All pins tied high/low when only Vcc/GND connected

Hi all,

[you can skip the next part it just demonstrates the problem]

so I was tinkering around with some MOSFETs trying to have an arduino turned on by a button and turned off by itself. I need the Mosfet to control the GND line so I can have the gate voltage higher than the source. The Arduino then had Vcc connected to 5V and D4 connected to the gate of the MOSFET (with pulldown resistor), nothing else. However it always turns on even if the gate isnt pulled up.

[important part]:

I measured the voltage with my dvm and when only Vcc is connected to the arduino, all (yes, all off them) pins are at approx. Vcc - 0.2V. this is not just floating because with a 680 ohm pulldown resistor it can provide ~3mA.
Same when only GND is connected, all pins have a voltage of Vcc - 1V relative to 5V.

So my conclusion is, that without complete Power connected, the arduino behaves like a diode (?) between pins and GND/Vcc.

Did I make any mistakes? why does it happen? how do i prevent it?

I hope this isnt to specific for this section...

thanks in advance

Ramous:
So my conclusion is, that without complete Power connected, the arduino behaves like a diode (?) between pins and GND/Vcc.

Yup. Like a "clamping diode". Because the processor has a few.

why does it happen? how do i prevent it?

Post a schematic.

All pins on the ATMega processors used in the arduino - as well as the pins on most microcontrollers and many digital IC's - have internal "protection diodes" between each pin and Vcc or Gnd.

If you have Gnd disconnected, current drawn by the micro and leakage will rapidly result in 5v on Vcc and ~5v on Gnd. The protection diodes will then hold each pin within a fraction of a volt of 5v.

It is important to never apply a voltage higher than Vcc or lower than Gnd to any I/O pin - these protection diodes are meant to dissipate static, not conduct high current, and can be damaged by even a couple of milliamps. When the chip is not connected to Vcc, no applied voltage should be present on any pin unless there's a series resistor to limit the current. Likewise, when the chip is not connected to Gnd, no pin it's connected to should be driven low or otherwise provide a path to ground.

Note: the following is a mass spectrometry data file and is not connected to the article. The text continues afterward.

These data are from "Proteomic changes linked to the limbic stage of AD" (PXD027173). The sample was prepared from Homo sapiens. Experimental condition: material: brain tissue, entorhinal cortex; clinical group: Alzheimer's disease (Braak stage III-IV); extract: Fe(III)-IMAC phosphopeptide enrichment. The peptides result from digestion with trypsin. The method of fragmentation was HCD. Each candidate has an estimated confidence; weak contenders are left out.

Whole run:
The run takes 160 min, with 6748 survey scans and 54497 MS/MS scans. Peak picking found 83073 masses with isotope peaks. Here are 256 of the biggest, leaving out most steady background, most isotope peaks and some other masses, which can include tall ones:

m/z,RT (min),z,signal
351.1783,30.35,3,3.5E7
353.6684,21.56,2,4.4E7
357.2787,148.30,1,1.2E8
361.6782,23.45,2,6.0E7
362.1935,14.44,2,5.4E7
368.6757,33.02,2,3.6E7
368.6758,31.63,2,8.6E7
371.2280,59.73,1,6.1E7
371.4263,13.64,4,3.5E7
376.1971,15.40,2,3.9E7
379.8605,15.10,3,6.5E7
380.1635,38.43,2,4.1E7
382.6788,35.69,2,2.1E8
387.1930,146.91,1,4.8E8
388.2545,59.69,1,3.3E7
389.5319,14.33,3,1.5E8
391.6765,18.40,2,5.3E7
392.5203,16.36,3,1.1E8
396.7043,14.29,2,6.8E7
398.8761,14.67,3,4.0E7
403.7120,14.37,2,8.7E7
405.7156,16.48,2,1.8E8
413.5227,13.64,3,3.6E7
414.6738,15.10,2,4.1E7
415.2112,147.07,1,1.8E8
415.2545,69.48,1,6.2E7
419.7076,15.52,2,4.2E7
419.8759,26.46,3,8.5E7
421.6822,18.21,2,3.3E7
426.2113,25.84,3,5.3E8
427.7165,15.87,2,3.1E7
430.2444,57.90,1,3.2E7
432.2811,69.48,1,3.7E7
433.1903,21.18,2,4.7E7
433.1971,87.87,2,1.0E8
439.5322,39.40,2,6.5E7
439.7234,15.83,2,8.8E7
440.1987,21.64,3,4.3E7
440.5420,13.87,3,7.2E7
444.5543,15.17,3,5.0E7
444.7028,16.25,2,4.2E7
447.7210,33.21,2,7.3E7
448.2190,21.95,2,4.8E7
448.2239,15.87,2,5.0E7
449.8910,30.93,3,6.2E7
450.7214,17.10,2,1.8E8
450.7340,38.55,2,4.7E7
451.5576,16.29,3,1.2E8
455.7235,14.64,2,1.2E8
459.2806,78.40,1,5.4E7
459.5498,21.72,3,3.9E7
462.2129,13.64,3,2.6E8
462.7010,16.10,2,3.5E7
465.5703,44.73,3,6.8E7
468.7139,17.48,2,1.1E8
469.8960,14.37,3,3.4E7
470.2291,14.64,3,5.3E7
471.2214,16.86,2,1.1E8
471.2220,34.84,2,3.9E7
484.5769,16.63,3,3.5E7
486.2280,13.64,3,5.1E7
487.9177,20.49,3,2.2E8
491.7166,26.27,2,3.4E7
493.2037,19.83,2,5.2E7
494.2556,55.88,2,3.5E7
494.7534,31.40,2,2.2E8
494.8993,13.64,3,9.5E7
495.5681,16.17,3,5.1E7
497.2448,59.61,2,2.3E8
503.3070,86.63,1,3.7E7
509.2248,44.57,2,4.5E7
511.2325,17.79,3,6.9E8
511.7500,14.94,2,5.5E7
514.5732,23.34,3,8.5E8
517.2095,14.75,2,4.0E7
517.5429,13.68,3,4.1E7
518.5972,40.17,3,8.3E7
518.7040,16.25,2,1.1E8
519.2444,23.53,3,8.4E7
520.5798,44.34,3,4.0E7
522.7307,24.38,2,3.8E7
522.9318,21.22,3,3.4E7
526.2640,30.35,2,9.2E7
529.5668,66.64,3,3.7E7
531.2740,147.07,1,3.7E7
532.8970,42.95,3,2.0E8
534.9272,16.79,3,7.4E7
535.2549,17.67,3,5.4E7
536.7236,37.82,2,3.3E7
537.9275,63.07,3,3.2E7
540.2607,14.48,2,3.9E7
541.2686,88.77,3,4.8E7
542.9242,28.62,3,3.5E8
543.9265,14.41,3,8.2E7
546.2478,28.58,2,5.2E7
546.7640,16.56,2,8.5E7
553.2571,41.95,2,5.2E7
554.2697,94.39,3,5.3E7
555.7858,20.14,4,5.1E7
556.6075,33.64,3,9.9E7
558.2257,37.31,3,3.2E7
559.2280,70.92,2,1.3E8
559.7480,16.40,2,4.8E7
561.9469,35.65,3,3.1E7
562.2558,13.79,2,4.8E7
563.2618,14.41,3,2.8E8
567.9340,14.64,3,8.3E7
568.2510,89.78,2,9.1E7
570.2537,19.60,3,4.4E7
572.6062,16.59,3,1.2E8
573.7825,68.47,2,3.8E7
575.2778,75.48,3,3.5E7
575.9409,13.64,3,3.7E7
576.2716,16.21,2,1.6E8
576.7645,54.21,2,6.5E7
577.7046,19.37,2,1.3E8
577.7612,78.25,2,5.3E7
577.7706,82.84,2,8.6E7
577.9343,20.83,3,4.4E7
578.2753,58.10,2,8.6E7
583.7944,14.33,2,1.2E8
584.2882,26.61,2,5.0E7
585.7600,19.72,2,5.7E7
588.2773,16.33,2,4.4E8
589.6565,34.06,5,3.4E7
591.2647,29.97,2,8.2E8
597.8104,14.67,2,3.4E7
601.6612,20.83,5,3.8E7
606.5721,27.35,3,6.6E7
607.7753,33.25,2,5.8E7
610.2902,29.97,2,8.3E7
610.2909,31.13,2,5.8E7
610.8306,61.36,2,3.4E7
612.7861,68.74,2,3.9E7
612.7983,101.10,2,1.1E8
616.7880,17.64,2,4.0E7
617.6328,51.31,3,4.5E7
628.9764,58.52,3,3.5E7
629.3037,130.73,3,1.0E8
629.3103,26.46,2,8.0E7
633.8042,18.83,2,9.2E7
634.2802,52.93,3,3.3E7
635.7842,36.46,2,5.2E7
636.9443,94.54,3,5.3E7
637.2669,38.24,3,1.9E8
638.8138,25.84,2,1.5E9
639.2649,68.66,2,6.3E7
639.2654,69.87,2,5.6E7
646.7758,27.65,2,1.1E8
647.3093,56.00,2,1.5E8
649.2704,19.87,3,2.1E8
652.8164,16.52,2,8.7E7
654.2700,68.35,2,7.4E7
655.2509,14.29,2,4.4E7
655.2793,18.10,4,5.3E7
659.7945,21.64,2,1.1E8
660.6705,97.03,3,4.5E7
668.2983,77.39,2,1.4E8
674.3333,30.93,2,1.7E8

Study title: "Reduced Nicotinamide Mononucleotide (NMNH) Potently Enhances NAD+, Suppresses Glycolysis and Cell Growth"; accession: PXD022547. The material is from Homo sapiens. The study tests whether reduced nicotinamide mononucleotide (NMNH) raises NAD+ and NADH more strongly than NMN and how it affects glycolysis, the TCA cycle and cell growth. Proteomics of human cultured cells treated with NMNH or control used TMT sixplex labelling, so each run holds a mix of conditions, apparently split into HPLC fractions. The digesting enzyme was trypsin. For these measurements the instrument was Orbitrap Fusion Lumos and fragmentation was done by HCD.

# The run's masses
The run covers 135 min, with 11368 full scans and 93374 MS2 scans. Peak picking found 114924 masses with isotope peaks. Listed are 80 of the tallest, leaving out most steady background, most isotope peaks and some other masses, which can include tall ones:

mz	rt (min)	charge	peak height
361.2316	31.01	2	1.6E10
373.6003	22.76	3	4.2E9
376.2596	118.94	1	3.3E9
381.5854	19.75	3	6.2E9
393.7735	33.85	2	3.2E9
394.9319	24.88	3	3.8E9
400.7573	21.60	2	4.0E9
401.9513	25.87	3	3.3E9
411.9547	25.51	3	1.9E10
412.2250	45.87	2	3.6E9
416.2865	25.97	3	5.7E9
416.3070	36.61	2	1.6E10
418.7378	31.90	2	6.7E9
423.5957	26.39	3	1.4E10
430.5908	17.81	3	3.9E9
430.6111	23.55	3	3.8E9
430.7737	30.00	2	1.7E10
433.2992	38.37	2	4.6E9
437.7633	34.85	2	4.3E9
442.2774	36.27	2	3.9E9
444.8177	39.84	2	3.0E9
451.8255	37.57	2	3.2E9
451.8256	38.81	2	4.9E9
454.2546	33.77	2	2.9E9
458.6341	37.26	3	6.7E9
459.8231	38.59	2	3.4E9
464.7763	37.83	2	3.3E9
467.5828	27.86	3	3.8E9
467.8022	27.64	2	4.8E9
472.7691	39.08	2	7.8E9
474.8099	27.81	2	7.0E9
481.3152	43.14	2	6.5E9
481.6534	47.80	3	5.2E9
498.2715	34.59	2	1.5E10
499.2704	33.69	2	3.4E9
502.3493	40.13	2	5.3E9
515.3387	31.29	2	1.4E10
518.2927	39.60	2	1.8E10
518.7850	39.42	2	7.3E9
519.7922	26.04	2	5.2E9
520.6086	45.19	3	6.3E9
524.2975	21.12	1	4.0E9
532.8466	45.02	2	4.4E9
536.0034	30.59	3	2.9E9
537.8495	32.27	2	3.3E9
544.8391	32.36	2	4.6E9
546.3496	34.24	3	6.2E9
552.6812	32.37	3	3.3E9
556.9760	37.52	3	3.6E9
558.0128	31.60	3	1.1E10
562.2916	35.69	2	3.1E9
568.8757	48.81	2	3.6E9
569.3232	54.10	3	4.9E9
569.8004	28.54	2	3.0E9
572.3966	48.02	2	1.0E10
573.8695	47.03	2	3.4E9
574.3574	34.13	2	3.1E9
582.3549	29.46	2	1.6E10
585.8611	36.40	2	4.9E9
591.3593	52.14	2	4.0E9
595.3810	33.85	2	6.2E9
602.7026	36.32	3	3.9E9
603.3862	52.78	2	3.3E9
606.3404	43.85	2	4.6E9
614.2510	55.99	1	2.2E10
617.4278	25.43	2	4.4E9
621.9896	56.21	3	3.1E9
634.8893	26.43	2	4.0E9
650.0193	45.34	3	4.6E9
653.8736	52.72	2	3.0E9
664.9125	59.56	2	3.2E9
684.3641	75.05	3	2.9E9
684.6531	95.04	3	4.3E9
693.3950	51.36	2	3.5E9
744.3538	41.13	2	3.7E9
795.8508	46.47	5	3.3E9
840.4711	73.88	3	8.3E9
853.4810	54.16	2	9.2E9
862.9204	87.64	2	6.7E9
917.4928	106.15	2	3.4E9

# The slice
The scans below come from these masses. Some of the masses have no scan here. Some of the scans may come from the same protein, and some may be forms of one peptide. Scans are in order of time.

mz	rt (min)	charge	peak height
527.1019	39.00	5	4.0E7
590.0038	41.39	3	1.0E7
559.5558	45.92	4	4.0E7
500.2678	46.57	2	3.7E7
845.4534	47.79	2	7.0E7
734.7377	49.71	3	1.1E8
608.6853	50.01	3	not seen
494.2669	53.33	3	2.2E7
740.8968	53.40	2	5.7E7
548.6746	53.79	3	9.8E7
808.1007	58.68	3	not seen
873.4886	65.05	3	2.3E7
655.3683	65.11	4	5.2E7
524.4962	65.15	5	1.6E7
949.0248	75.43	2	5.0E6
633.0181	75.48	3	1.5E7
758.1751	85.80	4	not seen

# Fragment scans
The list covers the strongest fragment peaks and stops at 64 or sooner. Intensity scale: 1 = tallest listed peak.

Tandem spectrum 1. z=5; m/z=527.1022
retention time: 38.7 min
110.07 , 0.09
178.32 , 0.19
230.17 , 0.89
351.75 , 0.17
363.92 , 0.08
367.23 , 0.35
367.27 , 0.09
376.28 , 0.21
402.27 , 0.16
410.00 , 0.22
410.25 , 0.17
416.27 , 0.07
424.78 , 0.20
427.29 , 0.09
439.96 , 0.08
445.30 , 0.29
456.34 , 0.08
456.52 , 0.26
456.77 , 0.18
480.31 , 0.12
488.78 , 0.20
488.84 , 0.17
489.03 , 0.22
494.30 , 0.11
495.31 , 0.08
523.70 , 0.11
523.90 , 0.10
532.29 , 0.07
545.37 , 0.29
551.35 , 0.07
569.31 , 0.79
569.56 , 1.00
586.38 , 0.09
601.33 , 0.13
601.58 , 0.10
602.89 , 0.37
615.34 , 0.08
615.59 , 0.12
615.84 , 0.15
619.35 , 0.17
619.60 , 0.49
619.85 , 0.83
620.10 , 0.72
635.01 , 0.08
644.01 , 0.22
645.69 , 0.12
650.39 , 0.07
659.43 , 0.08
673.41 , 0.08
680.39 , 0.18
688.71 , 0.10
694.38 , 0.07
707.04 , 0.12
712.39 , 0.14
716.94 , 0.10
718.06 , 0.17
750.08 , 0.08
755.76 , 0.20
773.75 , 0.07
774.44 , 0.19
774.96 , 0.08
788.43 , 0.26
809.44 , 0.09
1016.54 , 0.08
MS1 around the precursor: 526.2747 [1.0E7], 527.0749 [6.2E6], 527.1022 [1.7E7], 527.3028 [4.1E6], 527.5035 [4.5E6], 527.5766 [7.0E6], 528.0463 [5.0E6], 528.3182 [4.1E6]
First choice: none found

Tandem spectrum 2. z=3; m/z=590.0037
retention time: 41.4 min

"backpowering" the arduino board through an I/O pin like you were doing is the most common way to blow a pin, and I think the second most common way to damage the board (most common being abusing the power rails)

The arduino should turn on when the button is pressed, then turn A5 high (to keep itself on). It should turn off after some time set in the code.

So you know now why that can never work?

Ramous:

I believe parts that start with "IRF" are not logic level. Independent of this problem you should ensure the MOSFET is appropriate for the application.

Irfz44n is not logic level - though the typical properties chart suggests it could be used for very light loads (relative to its maximum rating), like just an arduino and low current electronics. A much better choice is irf3708, which works even with 3.3v logic levels

iirc IRF### is always standard voltage, IRL### is always logic level, IRF####, and I think IRFZ are a mixed bag, see datasheet.

The fact that the rest of the project is flawed is a different matter.

It's a real shame that arduino never made a low power version of the boards that got rid of all the power hogging parts - so many people here try to do dumb shit like this that could be done with sleep mode, except that the crap on the board like regulator and power led waste power even when MCU is sleeping.

There's no simple way to switch the power to the Arduino with a single transistor or MOSFET and
also allow the Arduino to control the switch.

At least two active devices are necessary to do this. This is a common trap for the beginner.

[ Actually if you allow a low power reed-relay to count as an active device and a signal diode
as passive, you can do it ]